The rain began after dusk. Vibrant golden-yellow, blaze-orange and blood-red leaves Karen had carefully raked into piles on her lawn became wilted masses of dull, brownish-gray, soaked mush. Through misty haze, the lights of every house on the block shimmered, beckoning neighborhood children to beg for candy in costumes that were pulled over thick layers of clothing that made them look like tiny Stay Puft Marshmallow men in disguise.

As temperatures plummeted, dagger-like icicles hung from power lines overhead, threatening to impale passersby and moaned like ghosts creeping in castle corridors as the wind brushed against them. Tree limbs encased in a glassy sheath howled as they buckled under the weight, snapping the icy black cables below like brittle twigs. Lights out.

Karen paced in front of her picture window, biting her nails, as she searched for any sign ten-year-old Adeline would return from trick-or-treating. The street was dark. She was nowhere in sight.

The icy-rain turned to sparkly white flakes that quickly drifted into deep mounds. Just as Karen decided to pull on her winter coat, she noticed Adeline trudging up the driveway’s small incline, struggling against the slick slab hidden underneath fresh powder, dragging her pillowcase full of candy sullenly behind her.

The blistering wind had whipped Adeline’s cheeks. A single, hot tear trickled from the corner of her right eye at the sight of her mother racing to her rescue. They crashed into each other and slid into a pile of snow.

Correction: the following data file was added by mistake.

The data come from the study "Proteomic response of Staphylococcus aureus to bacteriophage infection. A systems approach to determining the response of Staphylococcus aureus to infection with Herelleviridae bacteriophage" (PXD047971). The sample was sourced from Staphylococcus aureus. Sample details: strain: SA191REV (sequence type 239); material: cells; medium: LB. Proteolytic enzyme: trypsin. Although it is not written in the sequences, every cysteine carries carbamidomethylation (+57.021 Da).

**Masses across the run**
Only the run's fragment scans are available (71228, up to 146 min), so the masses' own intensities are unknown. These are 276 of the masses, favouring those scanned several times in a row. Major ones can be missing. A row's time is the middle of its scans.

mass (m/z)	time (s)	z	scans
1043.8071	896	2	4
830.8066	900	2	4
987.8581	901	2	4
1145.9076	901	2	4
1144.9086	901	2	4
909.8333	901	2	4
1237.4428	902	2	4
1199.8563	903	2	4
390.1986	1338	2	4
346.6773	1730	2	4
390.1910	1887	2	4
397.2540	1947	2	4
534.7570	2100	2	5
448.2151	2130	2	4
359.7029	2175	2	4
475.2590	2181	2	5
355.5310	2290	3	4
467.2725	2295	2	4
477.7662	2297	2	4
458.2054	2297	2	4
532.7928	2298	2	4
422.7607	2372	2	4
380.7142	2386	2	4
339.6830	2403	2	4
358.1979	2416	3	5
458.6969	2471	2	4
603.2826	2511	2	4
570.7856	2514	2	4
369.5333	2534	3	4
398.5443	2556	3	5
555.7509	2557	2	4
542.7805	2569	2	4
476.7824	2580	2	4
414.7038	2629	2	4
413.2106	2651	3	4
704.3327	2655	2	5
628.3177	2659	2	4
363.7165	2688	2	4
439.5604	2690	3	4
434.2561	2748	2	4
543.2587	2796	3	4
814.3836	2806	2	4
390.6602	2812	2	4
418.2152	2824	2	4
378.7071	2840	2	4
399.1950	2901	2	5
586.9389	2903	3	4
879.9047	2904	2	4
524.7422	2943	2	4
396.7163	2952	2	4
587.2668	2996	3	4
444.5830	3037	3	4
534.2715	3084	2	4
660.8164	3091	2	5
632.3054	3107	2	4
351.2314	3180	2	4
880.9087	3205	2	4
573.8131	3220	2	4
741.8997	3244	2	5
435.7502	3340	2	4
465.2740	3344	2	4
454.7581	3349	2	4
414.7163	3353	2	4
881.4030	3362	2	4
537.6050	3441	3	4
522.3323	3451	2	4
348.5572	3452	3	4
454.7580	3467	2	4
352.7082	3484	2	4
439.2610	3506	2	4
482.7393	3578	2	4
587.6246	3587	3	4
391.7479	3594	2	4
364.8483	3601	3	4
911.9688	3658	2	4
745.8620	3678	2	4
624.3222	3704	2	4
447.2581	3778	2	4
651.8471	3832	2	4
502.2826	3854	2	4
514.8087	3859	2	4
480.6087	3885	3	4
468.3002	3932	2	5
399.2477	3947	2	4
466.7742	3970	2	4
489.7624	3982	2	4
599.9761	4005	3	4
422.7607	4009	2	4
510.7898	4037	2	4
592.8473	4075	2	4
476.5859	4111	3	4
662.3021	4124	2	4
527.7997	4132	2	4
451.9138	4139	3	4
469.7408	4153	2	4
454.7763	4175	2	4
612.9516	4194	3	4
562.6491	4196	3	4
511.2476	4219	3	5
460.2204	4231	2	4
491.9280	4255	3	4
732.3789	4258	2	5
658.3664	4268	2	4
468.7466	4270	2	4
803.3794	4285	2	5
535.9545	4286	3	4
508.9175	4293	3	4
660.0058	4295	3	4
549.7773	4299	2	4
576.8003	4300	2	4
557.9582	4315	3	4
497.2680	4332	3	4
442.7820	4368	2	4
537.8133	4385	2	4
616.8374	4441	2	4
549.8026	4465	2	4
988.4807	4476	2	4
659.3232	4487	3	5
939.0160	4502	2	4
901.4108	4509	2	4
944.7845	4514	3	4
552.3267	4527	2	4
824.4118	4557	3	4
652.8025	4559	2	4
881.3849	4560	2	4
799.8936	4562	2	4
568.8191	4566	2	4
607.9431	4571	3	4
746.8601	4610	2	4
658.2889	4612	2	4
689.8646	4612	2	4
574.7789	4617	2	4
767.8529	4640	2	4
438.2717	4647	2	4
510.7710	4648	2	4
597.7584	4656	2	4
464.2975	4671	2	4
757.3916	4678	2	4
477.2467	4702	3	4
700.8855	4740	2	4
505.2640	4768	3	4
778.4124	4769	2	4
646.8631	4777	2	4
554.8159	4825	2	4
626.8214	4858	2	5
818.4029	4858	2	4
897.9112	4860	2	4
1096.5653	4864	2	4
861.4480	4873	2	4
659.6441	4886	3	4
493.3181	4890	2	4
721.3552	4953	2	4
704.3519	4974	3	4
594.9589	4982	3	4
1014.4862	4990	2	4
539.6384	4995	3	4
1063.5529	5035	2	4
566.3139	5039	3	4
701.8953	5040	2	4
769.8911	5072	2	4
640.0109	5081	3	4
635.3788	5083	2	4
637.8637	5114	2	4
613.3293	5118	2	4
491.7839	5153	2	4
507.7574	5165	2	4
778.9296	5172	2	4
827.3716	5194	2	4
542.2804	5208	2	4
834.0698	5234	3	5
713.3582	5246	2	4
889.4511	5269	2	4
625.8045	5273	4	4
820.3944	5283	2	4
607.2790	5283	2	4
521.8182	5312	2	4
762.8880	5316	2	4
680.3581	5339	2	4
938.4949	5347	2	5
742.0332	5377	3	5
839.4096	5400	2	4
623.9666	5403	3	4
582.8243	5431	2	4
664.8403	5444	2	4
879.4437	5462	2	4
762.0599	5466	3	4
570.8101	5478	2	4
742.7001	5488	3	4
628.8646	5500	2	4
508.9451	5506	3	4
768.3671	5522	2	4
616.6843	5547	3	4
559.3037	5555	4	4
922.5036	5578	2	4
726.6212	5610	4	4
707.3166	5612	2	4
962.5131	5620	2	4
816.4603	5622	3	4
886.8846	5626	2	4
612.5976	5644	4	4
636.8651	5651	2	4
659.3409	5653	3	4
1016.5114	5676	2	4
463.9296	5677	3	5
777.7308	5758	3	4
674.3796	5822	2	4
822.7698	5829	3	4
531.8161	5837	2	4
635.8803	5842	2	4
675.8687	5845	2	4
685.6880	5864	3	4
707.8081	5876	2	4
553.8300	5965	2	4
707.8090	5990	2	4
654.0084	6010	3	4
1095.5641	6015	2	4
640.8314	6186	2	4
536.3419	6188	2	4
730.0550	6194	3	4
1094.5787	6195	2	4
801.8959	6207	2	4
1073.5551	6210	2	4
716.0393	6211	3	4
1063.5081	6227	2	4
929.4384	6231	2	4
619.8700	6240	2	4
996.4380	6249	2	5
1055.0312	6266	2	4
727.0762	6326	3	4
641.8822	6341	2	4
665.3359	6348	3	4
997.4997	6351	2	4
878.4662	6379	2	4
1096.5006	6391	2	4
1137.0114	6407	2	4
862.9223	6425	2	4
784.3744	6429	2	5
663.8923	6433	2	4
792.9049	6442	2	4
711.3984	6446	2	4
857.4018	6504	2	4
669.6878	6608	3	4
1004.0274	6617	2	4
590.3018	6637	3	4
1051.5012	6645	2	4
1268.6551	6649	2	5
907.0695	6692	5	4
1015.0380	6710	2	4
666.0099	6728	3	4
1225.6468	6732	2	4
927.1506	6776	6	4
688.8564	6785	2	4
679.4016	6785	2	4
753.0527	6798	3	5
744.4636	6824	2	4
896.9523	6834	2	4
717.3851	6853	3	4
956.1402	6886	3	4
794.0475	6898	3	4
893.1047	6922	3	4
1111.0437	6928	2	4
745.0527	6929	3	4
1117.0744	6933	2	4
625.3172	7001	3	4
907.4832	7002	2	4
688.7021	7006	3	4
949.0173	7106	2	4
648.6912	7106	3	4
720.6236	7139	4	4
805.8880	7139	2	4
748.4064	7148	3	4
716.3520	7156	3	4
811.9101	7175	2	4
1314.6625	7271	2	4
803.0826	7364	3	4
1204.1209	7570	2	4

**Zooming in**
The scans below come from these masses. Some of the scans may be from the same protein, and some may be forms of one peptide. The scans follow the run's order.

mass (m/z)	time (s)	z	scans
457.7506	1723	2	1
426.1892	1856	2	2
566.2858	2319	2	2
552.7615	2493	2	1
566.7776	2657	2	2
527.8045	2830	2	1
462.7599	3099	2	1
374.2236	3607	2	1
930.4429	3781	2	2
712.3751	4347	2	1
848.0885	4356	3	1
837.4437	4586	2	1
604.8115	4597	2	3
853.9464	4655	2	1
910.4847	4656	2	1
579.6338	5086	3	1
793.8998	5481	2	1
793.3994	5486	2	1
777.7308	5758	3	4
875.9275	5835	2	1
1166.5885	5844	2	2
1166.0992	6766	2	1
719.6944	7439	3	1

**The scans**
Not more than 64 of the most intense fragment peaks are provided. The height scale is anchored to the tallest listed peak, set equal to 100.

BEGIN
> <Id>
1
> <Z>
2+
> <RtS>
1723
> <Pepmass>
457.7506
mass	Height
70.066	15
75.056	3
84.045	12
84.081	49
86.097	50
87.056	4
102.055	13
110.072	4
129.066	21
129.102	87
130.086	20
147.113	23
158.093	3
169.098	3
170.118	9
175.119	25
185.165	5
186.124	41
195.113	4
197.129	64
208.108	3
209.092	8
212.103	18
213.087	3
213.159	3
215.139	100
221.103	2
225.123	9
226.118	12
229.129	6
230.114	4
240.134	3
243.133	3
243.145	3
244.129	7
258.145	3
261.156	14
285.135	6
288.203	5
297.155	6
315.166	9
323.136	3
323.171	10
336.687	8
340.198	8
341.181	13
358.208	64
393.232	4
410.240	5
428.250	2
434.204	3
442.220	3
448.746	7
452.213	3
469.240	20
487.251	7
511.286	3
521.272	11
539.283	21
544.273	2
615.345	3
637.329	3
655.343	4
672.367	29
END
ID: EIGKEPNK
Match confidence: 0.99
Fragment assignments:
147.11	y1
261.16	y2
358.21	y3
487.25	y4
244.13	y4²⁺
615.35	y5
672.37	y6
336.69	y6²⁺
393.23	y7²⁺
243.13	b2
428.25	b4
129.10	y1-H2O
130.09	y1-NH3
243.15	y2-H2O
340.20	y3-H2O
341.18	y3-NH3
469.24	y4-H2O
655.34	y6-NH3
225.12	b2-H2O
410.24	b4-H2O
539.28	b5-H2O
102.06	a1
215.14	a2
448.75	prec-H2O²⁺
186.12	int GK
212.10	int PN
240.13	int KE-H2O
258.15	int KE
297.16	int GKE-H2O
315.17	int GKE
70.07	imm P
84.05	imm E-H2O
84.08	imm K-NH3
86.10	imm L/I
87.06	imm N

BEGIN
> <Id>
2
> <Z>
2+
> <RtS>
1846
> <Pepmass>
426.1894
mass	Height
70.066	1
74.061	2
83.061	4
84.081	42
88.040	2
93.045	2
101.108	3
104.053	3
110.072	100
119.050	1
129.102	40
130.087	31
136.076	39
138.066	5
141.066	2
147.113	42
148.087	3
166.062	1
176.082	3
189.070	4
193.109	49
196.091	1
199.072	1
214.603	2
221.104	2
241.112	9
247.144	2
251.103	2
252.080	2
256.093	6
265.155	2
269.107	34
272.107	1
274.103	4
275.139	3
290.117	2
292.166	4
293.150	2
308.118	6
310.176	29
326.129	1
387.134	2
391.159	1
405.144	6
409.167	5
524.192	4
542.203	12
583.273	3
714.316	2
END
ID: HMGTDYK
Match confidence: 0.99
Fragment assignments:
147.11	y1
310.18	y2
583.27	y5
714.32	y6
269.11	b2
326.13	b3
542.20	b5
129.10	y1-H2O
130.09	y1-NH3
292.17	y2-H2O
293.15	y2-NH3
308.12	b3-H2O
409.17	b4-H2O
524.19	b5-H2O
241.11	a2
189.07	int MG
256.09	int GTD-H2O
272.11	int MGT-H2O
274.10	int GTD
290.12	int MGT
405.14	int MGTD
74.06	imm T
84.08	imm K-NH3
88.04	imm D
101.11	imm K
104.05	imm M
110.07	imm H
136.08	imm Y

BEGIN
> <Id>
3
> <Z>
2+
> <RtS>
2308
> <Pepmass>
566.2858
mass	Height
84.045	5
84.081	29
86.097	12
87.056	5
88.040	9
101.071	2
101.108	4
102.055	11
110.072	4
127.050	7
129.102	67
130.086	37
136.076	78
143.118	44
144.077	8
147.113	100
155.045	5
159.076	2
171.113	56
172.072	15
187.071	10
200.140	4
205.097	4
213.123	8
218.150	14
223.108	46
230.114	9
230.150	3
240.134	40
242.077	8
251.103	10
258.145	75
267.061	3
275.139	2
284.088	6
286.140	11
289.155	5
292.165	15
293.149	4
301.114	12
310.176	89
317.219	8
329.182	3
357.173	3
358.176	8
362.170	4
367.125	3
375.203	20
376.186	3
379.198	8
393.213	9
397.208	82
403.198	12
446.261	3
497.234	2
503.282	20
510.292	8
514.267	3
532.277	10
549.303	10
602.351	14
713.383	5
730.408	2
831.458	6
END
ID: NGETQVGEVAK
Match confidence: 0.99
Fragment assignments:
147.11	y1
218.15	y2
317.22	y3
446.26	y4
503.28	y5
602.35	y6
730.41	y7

“Mommy, can you come home now?” she asked softly, looking up at Karen with the same big, innocent brown eyes as she did the day she was born.

“We are home,” Karen replied, cradling Adeline in her arms.

“I want you to come home. I’m cold,” she whined.

The wet, heavy snow quickly deepened as the atmosphere above cracked open with a thunderous bolt of electricity that spider-webbed across the night sky.  Karen leapt to her feet, but her legs slid out from under her.

“Mommy, stay with me,” Adeline begged.

Karen’s eyebrows dipped. Why would she say that? she wondered as she continued to pull at Adeline’s arms.

“Help me get you out,” Karen pleaded. “You have to try.”

“Mommy! Where are you?!” Adeline shrieked, clawing at the snow filling in around her face.

“I’m right here,” she said sharply.

The smoke-like plume of Karen’s breath clung to the air as her lungs heaved. Her fingers, blackened from frostbite, stiffened as she vied for a better grip. Adeline sunk deeper, plunging Karen forward.

Another, sudden, deep boom tore through the night sky. Thick flakes floated weightlessly in the air, speckling Karen’s hair, as she sunk her head low and stared into frosty crystals etching across Adeline’s eyes. She wrapped her arms tightly around her child and sobbed. Adeline was a ridged and lifeless little goblin.

“You stayed!” Adeline blurted.

Karen gasped. She could see their bodies buried beneath snow and ice.

“Are you warm now?”

“Yes,” Adeline replied.

“Good. Me too. Let’s go home.”


About Jan Rain

See the About page. View all posts by Jan Rain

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